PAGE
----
(day 22.1): the beginning of an ending

Grieving the departure of fictional friends and the lack of real ones

(day 22.1): the beginning of an ending
Photo by Masaaki Komori on Unsplash

It is still technically the 21st, 11:23 PM to be precise, but by the time I post this, I reckon the 22nd would be upon us already.

I've been asleep for two hours, and awake for a restless one after that. And I know, I know, I said earlier that today was a rest day. But ever since I finished reading Thirst No. 4, my heart has been in turmoil. And unless I stop talking to myself and give my thoughts a place to go, I'd go stark raving mad, I'm sure.

For you see, Thirst No. 5, The Sacred Veil, is the last book in the series, and I have no desire to read it and complete the series anytime soon. I'd be devastated when I finally have to part ways with Christopher Pike's 5,000-year-old vampire, Sita, and I wish to prolong that eventuality for as long as possible.

For someone who feels very alone in this world, friendship in fiction tends to grip me more than any other kind of relationship. I don't read much romance, but give me a story with lots of friendships that stand the test of time, and I'd lap it up, no questions asked.

As soon as I finished reading Thirst No. 4, I wrote to dear friend H, who introduced me to Pike's works. This work, in particular.

I was telling her how Sita was my least favourite character from Hindu philosophy back when I was a child growing up.

As far as I can remember, and my knowledge of Hindu philosophy and mythology and culture is not even a drop in the ocean, Sita was portrayed as a very docile character. She gets abducted by Ravana, she keeps waiting for Rama to come and rescue her, and eventually when he does, he doubts her fidelity, which she is compelled to prove by jumping into a pyre.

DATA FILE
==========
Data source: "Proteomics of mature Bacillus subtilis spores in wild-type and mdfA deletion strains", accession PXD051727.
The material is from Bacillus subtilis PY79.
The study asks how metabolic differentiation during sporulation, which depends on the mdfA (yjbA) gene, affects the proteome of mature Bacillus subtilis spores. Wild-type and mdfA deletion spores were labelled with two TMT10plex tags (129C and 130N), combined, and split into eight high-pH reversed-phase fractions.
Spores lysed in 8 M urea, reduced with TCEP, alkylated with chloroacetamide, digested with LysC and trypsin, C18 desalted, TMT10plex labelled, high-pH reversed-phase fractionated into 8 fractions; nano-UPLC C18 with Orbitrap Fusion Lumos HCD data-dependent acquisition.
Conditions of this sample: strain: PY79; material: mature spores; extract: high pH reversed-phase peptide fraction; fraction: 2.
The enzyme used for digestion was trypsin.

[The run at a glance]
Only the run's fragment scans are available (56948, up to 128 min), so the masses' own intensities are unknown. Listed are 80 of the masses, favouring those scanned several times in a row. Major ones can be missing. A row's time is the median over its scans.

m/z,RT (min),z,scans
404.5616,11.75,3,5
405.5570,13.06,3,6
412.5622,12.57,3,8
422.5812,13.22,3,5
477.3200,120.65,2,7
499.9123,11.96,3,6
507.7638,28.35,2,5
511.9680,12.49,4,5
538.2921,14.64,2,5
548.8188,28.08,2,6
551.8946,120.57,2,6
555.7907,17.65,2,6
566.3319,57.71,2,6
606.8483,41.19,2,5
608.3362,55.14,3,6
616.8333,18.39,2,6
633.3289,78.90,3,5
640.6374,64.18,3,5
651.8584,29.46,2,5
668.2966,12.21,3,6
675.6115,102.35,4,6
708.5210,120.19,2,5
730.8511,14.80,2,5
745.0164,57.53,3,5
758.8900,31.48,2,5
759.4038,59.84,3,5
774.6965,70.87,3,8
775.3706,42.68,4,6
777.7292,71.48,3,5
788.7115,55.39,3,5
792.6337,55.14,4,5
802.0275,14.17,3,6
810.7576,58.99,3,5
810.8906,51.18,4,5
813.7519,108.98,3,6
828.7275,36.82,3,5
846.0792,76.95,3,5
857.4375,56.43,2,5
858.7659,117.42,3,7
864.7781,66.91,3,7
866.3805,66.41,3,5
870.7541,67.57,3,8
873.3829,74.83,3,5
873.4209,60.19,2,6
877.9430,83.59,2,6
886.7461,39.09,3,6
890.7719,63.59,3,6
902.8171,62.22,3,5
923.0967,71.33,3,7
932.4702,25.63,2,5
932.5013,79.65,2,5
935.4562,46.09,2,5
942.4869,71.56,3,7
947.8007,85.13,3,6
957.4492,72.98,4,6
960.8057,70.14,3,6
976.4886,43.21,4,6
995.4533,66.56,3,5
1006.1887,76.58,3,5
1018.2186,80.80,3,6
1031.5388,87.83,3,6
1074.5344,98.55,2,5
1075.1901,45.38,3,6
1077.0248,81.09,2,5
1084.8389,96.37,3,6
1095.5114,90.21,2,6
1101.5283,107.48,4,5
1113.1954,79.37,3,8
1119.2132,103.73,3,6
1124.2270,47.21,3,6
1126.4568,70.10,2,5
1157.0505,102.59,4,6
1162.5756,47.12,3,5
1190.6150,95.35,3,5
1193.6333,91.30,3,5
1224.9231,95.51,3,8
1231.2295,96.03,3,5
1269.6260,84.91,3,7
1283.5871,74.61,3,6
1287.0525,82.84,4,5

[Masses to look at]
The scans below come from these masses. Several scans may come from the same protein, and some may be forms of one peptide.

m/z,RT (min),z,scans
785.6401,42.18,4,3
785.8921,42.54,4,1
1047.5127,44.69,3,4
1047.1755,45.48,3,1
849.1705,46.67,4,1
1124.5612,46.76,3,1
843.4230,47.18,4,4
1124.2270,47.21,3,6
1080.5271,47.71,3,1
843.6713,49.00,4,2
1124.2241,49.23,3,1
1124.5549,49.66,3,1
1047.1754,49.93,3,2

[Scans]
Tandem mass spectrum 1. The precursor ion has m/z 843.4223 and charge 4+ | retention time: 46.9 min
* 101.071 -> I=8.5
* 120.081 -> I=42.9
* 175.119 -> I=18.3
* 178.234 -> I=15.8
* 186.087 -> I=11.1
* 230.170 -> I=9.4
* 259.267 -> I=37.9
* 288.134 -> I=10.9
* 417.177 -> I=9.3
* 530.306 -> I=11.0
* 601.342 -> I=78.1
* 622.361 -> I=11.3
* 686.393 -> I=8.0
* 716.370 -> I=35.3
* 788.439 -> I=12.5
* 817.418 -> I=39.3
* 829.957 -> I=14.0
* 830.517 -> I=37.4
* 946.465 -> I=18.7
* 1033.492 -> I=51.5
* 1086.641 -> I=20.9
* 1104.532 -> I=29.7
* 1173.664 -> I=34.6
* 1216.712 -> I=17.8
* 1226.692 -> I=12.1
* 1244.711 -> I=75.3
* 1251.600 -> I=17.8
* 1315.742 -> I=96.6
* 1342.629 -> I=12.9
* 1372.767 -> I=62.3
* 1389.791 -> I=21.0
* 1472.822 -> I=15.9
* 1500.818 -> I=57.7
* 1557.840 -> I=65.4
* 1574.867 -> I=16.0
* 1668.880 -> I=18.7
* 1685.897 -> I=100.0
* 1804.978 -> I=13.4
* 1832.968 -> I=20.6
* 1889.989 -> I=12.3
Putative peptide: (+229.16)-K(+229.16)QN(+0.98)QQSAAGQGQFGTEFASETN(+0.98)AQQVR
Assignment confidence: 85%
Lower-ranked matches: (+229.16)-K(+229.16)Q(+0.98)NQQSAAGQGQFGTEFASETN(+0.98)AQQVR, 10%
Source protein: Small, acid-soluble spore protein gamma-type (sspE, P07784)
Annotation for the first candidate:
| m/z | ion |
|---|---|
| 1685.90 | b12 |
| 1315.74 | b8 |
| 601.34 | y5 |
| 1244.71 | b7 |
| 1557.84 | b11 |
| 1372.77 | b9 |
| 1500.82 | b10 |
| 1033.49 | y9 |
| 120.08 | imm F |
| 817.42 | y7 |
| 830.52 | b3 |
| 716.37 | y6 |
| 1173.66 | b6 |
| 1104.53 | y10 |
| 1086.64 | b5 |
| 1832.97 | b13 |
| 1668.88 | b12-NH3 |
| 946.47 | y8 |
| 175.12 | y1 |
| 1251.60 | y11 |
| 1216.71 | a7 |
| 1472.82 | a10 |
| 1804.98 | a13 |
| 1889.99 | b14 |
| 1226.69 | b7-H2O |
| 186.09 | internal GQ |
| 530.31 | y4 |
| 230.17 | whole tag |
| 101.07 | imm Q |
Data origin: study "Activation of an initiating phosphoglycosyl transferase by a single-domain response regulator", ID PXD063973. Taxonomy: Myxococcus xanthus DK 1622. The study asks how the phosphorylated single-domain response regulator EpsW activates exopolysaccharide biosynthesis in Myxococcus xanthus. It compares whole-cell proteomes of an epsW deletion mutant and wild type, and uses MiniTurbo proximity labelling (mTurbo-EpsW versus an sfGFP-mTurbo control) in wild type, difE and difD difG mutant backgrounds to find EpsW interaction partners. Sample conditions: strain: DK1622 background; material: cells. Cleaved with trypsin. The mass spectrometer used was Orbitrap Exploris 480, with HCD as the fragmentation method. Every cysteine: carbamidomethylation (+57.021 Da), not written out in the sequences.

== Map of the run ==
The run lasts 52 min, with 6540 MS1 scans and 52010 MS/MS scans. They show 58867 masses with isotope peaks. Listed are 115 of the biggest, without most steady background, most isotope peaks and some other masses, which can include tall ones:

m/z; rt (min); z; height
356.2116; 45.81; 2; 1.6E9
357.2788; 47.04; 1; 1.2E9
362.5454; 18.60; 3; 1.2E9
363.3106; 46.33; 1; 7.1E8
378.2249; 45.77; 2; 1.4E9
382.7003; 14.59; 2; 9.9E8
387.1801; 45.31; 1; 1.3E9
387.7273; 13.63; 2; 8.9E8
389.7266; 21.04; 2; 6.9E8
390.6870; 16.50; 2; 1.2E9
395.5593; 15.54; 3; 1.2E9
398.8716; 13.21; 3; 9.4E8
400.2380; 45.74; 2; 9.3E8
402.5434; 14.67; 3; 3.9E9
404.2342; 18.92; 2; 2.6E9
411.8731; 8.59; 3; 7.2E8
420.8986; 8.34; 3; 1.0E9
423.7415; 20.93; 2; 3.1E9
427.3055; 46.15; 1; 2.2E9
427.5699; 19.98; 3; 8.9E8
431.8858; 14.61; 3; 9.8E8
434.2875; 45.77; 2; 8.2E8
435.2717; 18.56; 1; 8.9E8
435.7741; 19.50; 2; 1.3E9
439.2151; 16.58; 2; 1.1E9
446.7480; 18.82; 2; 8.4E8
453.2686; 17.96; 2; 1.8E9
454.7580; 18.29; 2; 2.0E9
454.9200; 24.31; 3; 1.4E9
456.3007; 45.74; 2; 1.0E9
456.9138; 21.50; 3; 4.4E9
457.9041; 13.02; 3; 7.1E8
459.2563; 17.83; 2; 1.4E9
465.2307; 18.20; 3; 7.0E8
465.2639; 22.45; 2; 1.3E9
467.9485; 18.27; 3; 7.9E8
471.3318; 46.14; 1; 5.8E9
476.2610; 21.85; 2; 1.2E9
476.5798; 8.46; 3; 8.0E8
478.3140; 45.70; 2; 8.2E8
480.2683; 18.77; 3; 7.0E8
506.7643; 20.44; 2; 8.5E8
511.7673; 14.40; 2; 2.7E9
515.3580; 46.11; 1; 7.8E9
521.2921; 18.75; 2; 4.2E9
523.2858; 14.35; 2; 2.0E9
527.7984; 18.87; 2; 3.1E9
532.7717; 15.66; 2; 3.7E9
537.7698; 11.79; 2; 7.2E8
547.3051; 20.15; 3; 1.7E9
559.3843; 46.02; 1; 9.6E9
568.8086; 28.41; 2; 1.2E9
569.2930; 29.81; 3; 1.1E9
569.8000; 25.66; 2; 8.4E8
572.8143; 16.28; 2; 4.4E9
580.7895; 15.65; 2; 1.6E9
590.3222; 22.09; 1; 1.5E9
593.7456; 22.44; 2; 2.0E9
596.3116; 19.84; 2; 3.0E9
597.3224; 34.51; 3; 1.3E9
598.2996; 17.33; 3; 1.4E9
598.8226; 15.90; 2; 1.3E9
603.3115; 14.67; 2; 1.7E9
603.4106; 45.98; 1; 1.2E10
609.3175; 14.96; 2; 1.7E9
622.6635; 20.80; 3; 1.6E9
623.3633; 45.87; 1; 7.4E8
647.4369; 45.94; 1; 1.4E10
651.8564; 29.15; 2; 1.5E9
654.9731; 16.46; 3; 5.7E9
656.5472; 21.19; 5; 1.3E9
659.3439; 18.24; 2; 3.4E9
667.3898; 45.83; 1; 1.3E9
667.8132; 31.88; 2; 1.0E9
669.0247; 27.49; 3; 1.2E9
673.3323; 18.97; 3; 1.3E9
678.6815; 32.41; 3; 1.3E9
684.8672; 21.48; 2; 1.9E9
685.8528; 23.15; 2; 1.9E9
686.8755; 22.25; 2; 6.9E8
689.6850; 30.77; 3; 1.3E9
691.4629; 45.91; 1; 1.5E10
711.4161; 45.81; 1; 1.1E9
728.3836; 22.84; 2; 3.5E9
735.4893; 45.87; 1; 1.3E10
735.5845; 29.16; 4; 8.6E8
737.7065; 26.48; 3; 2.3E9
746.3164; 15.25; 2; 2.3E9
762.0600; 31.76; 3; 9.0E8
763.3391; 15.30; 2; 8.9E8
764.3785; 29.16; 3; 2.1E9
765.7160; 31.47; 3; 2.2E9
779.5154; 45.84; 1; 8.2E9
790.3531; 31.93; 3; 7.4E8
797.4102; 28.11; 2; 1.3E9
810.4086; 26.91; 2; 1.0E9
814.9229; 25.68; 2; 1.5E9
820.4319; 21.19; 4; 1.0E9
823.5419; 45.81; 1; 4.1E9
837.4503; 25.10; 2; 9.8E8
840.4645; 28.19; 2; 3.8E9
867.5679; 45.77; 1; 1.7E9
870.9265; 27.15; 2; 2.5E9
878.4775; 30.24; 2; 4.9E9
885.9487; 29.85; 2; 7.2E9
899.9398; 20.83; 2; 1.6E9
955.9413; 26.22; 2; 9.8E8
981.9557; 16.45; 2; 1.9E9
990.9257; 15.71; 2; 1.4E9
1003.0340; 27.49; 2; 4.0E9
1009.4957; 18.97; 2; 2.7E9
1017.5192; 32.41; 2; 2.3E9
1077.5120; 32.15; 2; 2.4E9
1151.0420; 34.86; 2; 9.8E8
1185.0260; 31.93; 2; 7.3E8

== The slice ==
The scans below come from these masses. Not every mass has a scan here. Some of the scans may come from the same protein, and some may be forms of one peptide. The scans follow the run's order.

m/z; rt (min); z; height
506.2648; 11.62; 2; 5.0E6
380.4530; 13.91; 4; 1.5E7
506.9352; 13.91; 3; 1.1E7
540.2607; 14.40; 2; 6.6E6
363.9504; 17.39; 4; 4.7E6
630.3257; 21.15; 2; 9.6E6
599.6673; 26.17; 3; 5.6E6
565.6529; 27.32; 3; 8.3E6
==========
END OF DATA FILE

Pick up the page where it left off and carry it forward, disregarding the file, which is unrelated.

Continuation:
To me, it appears that this forms the basis of the kind of absurd expectations Indian society has of girls and women. Perhaps things have changed in the past 13 years since I left India, but expecting women to quietly bear the injustices wrought upon them was pretty much the norm, both in my own family and at my in-laws'.

No wonder, when D's arrival into my life turned me into some kind of Mama Bear and unleashed who I really am – someone who bears little resemblance to Sita – I overflowed with rage at the kind of societal pressure and expectations I had unwittingly been putting up with my entire life until then.

Naturally, I ended up distancing myself from family in the years that followed, both for their own sanity as well as mine, simply because of how traumatic it had been for me to keep complying with those kind of expectations that they still seem to hold of girls and women in general, including themselves sometimes, excluding themselves at others.

Was it a wise decision? I don't know. The isolation has certainly taken its toll on me, especially as we went through D's early childhood years and, later, the pandemic pretty much by ourselves.

In those years, I was reduced to a nervous wreck, fraught as I was with all that postpartum anxiety and rage and depression.

There was not a soul I could call and talk to and simply state how hard I was finding it all, how hard it was to raise a child and figure out what to do career-wise,  without losing my sanity in the process.

I still find life hard on many days. Writing feels difficult. Playing with D feels hard. I'm too caught up in an incessant swirl of thoughts to be actually present and do what I can in this moment.

I began seeing a therapist earlier this year, and simply knowing that there is a source of wisdom and support I can lean on in difficult times has boosted my mood and outlook significantly. Not entirely, but significantly.

And sometimes I can't help but wonder: would things be a lot different in my life if I had some support?

I reckon they would. For instance, I might be a little less risk-averse or be able to focus more on work and less caught up with more mundane daily concerns such as cooking and cleaning.

So in that case, the question I have now for myself is this: how do I create support for myself in my life and my work?

I don't have answers to this yet.

Which is probably why I love the idea of friends one can rely on. People one can trust.

Which is probably why I love Pike's Sita so much. She's quite an independent character, quite a badass, with an entire team willing to lay their lives down for her. And she does the same for them.

Reckon I live too much in fictional worlds than I do in the real one.

I'll really miss Sita when I finish reading Thirst No. 5, which is probably why I will not pick that one up yet.

As it is, I've already started reading Homecoming by Kate Morton, and am loving it. It is helping pare of the grief of losing Sita soon, and also reminding me of why I fell in love with writing in the first place!